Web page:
Dock lines are curled and ready to toss. Waypoints charted from marina to destination. LA VITA is ready from mast to keel. Rick and Lynn are primed to go. It’s two weeks before Christmas 2014.
“Time to raise the dinghy and tie her down on the foredeck,” says Rick reaching for the halyard. “I’ll pull the dinghy on board while you crank the winch, okay?”
“Sure, I’m ready. Let’s do it,” Lynn replies.
Lynn grabs the winch handle with both hands and pushes. The winch barely moves. Lynn slumps on the deck, rubbing her arms. Her shoulders ache. She fails to raise the dinghy.
“What’s wrong?” Rick asks.
“I can’t turn the winch. I can’t raise the dingy. I don’t have any strength.”
Lynn makes an appointment with Dr. Fabiola, Doctor of Physical Therapy (DPT), hoping Rehab will help. Dr. Fabiola examines Lynn’s shoulders. She suspects rotator cuff damage and writes an order for an MRI. The radiology report reveals major rotator cuff rotator cuff in both shoulders.
When the doctor gives her the news, Lynn turns pale with shock and disbelief.
“We’ll get through this.” Rick wraps his arms around her. “We’ll go next season. Right now you need to get well.”
“We worked so hard to bring you back to good health,” Lynn whispers. She leans against Rick’s chest. “Now I’m the problem.”
“How did this happen?” Lynn asks herself. “It’s not fair. I’ve sacrificed so much, and now my shoulders have betrayed me. I thought getting LA VITA Ready to Launch was the final push. Now a new frustrating setback.”
Rick and Lynn are referred to a highly respected shoulder surgeon in Guadalajara. Lynn’s determined to get her tendons fixed. She calls the doctor’s office and books the first available appointment in January.
Guadalajara is a four-hour drive through the mountains. They take off before dawn and soon discover their printed street maps are out of date.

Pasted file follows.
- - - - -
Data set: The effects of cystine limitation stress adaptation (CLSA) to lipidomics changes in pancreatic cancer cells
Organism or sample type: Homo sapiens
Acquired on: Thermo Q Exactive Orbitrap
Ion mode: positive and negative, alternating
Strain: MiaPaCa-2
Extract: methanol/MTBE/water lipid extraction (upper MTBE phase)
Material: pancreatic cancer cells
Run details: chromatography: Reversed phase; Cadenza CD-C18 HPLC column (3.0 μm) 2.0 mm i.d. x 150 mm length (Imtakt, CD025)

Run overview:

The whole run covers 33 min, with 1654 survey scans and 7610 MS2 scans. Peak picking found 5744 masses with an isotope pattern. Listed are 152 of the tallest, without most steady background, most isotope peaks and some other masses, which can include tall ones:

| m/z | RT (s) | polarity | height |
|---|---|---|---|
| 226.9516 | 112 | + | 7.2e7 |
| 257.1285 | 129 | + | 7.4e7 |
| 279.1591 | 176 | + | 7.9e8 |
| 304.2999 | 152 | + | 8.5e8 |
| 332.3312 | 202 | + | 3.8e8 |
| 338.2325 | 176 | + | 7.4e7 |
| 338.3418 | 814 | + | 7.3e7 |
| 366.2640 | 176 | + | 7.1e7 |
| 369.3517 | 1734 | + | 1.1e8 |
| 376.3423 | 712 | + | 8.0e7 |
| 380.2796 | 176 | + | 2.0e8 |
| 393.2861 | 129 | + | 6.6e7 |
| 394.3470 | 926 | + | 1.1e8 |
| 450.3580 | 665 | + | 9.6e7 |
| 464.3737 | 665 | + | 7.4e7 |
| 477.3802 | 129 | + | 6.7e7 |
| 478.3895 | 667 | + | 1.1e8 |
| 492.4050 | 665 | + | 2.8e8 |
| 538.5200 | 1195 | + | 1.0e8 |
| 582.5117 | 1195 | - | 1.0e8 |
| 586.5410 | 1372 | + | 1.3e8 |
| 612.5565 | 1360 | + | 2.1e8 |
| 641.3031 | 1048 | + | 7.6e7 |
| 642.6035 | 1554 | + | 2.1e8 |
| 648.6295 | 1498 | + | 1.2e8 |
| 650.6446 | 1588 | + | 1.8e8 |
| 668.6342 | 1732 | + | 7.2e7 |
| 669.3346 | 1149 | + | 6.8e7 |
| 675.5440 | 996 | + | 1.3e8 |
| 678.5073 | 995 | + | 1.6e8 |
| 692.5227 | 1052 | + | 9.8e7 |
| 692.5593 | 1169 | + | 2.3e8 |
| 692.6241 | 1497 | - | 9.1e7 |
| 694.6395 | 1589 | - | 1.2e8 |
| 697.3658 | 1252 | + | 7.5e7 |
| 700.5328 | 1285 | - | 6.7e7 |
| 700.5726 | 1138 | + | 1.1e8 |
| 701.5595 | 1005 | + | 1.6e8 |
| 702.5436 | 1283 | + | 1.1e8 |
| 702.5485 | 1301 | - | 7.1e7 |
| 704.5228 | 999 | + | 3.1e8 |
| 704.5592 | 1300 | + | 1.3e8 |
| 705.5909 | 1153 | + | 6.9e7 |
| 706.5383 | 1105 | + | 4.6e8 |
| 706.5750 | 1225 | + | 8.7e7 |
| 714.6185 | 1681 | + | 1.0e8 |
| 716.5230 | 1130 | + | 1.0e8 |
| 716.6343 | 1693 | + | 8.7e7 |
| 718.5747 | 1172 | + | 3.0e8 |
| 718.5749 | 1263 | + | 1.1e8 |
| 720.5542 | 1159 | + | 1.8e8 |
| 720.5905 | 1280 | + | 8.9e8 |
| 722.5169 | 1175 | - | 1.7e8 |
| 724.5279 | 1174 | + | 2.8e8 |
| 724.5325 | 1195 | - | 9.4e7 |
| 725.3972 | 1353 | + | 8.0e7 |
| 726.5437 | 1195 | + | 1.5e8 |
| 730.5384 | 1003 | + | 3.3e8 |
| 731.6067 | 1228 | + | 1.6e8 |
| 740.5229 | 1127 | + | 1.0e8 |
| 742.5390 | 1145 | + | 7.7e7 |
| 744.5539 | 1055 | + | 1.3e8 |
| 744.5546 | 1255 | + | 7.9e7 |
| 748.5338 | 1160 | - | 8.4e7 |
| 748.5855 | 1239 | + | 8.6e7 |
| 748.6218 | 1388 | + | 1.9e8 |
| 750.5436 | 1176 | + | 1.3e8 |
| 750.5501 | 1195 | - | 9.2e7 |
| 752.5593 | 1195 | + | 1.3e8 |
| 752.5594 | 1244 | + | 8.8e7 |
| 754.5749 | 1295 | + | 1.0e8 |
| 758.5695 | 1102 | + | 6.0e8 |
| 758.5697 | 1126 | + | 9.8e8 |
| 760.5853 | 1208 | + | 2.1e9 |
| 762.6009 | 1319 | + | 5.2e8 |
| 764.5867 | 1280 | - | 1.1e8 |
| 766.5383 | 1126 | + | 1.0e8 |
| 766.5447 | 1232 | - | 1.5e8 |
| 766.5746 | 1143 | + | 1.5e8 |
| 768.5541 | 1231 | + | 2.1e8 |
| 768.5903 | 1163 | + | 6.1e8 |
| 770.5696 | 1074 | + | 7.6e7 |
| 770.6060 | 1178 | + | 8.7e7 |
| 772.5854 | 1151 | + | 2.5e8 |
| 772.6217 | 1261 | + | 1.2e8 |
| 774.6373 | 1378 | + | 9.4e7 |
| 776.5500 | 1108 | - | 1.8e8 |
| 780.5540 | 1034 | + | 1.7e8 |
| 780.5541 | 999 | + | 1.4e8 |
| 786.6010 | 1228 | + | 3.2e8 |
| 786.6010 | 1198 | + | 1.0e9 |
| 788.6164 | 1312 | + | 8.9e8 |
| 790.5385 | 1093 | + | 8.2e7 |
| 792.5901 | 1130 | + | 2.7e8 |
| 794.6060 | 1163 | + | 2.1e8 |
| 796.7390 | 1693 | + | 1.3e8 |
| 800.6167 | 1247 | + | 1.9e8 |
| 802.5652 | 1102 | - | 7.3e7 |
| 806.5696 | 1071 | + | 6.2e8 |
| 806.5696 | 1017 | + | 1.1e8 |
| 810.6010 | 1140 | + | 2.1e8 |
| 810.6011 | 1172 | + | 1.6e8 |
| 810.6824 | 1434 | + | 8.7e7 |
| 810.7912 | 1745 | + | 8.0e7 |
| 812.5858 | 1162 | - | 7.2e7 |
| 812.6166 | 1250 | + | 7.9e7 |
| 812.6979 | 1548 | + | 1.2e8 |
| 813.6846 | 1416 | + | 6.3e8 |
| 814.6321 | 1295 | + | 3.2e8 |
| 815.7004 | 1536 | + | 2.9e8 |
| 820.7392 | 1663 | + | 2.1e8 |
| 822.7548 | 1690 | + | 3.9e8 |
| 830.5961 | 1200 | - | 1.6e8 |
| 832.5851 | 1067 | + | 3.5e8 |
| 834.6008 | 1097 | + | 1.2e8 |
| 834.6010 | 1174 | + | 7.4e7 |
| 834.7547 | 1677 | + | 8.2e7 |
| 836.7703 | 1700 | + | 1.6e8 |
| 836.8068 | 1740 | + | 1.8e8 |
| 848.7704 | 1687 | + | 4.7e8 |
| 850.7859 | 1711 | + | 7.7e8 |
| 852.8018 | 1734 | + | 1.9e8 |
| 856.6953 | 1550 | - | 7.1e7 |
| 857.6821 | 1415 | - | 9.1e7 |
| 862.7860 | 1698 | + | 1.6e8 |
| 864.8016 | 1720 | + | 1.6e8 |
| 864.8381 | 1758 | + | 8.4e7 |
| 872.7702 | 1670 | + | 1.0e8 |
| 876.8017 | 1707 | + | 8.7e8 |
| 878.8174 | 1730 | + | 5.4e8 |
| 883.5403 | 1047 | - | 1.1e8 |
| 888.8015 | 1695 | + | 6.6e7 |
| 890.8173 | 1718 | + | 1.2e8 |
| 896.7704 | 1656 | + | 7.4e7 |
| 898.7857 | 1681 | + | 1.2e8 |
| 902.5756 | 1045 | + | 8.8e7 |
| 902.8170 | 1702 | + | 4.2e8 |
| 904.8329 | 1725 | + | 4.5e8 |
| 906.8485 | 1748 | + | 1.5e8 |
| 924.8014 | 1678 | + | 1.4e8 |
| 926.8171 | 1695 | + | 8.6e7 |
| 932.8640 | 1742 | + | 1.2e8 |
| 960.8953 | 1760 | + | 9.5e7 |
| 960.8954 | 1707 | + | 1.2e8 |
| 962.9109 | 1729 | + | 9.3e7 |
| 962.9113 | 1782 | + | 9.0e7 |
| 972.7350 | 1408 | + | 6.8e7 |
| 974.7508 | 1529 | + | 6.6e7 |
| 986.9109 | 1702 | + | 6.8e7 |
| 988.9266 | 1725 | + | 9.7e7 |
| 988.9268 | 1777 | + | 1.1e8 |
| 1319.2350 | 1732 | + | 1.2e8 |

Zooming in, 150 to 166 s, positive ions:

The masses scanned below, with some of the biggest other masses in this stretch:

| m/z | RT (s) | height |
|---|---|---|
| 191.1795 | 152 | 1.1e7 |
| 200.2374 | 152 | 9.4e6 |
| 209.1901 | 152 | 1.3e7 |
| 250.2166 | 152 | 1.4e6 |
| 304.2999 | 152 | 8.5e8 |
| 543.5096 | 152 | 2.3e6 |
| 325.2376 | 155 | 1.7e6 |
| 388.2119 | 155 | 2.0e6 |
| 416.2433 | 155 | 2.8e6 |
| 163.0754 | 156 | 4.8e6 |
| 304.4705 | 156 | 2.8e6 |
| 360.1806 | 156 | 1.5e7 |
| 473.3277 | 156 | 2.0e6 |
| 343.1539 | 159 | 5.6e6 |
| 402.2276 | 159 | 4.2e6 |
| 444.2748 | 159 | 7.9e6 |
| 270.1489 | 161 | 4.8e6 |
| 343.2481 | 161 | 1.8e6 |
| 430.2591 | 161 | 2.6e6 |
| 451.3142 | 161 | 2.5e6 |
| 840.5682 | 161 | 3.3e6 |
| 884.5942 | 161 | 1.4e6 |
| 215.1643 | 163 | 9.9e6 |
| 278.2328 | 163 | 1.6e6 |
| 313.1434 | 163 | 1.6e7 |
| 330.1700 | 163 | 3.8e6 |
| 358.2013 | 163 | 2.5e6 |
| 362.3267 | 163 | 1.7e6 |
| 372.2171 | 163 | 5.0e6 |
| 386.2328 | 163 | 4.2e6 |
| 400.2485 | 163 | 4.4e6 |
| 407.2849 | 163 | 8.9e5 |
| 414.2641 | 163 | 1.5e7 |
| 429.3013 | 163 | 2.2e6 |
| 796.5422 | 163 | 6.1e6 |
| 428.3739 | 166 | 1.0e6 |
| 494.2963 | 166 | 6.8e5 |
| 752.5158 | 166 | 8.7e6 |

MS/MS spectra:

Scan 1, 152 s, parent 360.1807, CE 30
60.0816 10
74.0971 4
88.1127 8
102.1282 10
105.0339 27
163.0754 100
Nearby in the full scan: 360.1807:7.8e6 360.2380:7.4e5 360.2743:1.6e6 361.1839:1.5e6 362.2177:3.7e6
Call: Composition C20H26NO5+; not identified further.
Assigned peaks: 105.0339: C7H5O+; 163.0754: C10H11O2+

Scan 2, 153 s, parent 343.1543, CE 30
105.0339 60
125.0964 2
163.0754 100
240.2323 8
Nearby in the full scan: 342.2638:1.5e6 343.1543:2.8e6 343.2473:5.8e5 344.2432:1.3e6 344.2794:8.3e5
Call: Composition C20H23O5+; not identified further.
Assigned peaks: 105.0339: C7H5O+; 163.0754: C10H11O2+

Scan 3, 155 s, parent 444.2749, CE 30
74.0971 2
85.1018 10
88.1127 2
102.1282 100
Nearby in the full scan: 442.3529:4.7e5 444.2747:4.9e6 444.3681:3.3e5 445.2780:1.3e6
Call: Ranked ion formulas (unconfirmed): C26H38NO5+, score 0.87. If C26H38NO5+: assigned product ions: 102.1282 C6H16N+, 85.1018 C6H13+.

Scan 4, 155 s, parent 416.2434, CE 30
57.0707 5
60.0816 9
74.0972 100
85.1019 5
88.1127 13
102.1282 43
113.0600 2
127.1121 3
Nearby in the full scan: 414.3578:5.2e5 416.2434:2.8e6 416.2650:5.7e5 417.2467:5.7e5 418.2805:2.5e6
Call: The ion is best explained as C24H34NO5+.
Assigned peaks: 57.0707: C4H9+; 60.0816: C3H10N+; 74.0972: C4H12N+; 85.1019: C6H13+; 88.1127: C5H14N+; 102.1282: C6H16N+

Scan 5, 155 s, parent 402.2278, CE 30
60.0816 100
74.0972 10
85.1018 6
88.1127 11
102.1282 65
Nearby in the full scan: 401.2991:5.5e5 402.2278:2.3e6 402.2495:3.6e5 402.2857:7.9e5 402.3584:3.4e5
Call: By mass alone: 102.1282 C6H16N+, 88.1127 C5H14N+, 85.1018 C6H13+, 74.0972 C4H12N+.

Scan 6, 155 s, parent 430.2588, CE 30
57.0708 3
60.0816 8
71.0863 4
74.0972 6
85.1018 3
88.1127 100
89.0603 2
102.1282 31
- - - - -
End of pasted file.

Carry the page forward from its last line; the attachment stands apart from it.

Rick and Lynn are now relying two whiz-bang electronic mapping systems; a borrowed TomTom and newly purchased iPad.
Lynn’s eyes are glued to the devices. She’s mesmerized by the GPS dots as they slide along the highway; monitoring their progress. Two hours from home, the maps on both electronic navigation systems disappear. The GPS dot remains, but is useless without the streets.
Lynn looks up and discovers a herd of cows munching peacefully in a grassy pasture.
Rick negotiates a blind curve; directly ahead is a complex highway interchange. Without signage the situation is confusing. One off-ramp cuts across oncoming traffic; another exit splits in two directions, where they go is a mystery. By gut instinct, Rick chooses the right route and they continue on to Guadalajara.
They approach the outskirts of Guadalajara and Lynn turns on the iPad. The device begins exchanging signals with the communication satellites. The screen populates with streets and the GPS dot pinpoints their location. Siri calmly offers turn-by-turn voice driving directions to their destination.
Now, if Rick could see the street signs before he passed them, the final leg of the trip would be easier.
They arrive on time. The surgeon reviews Lynn’s MRI report and images. With complex arm movements the doctor tests Lynn’s shoulders for flexibility and strength.
“The main problem is your rotator cuff and biceps’ tendons are torn,” says the surgeon.
“What do you recommend?” Rick asks.
“Surgery is necessary to restore full function. I will repair both, the right arm first; it has the most damage.”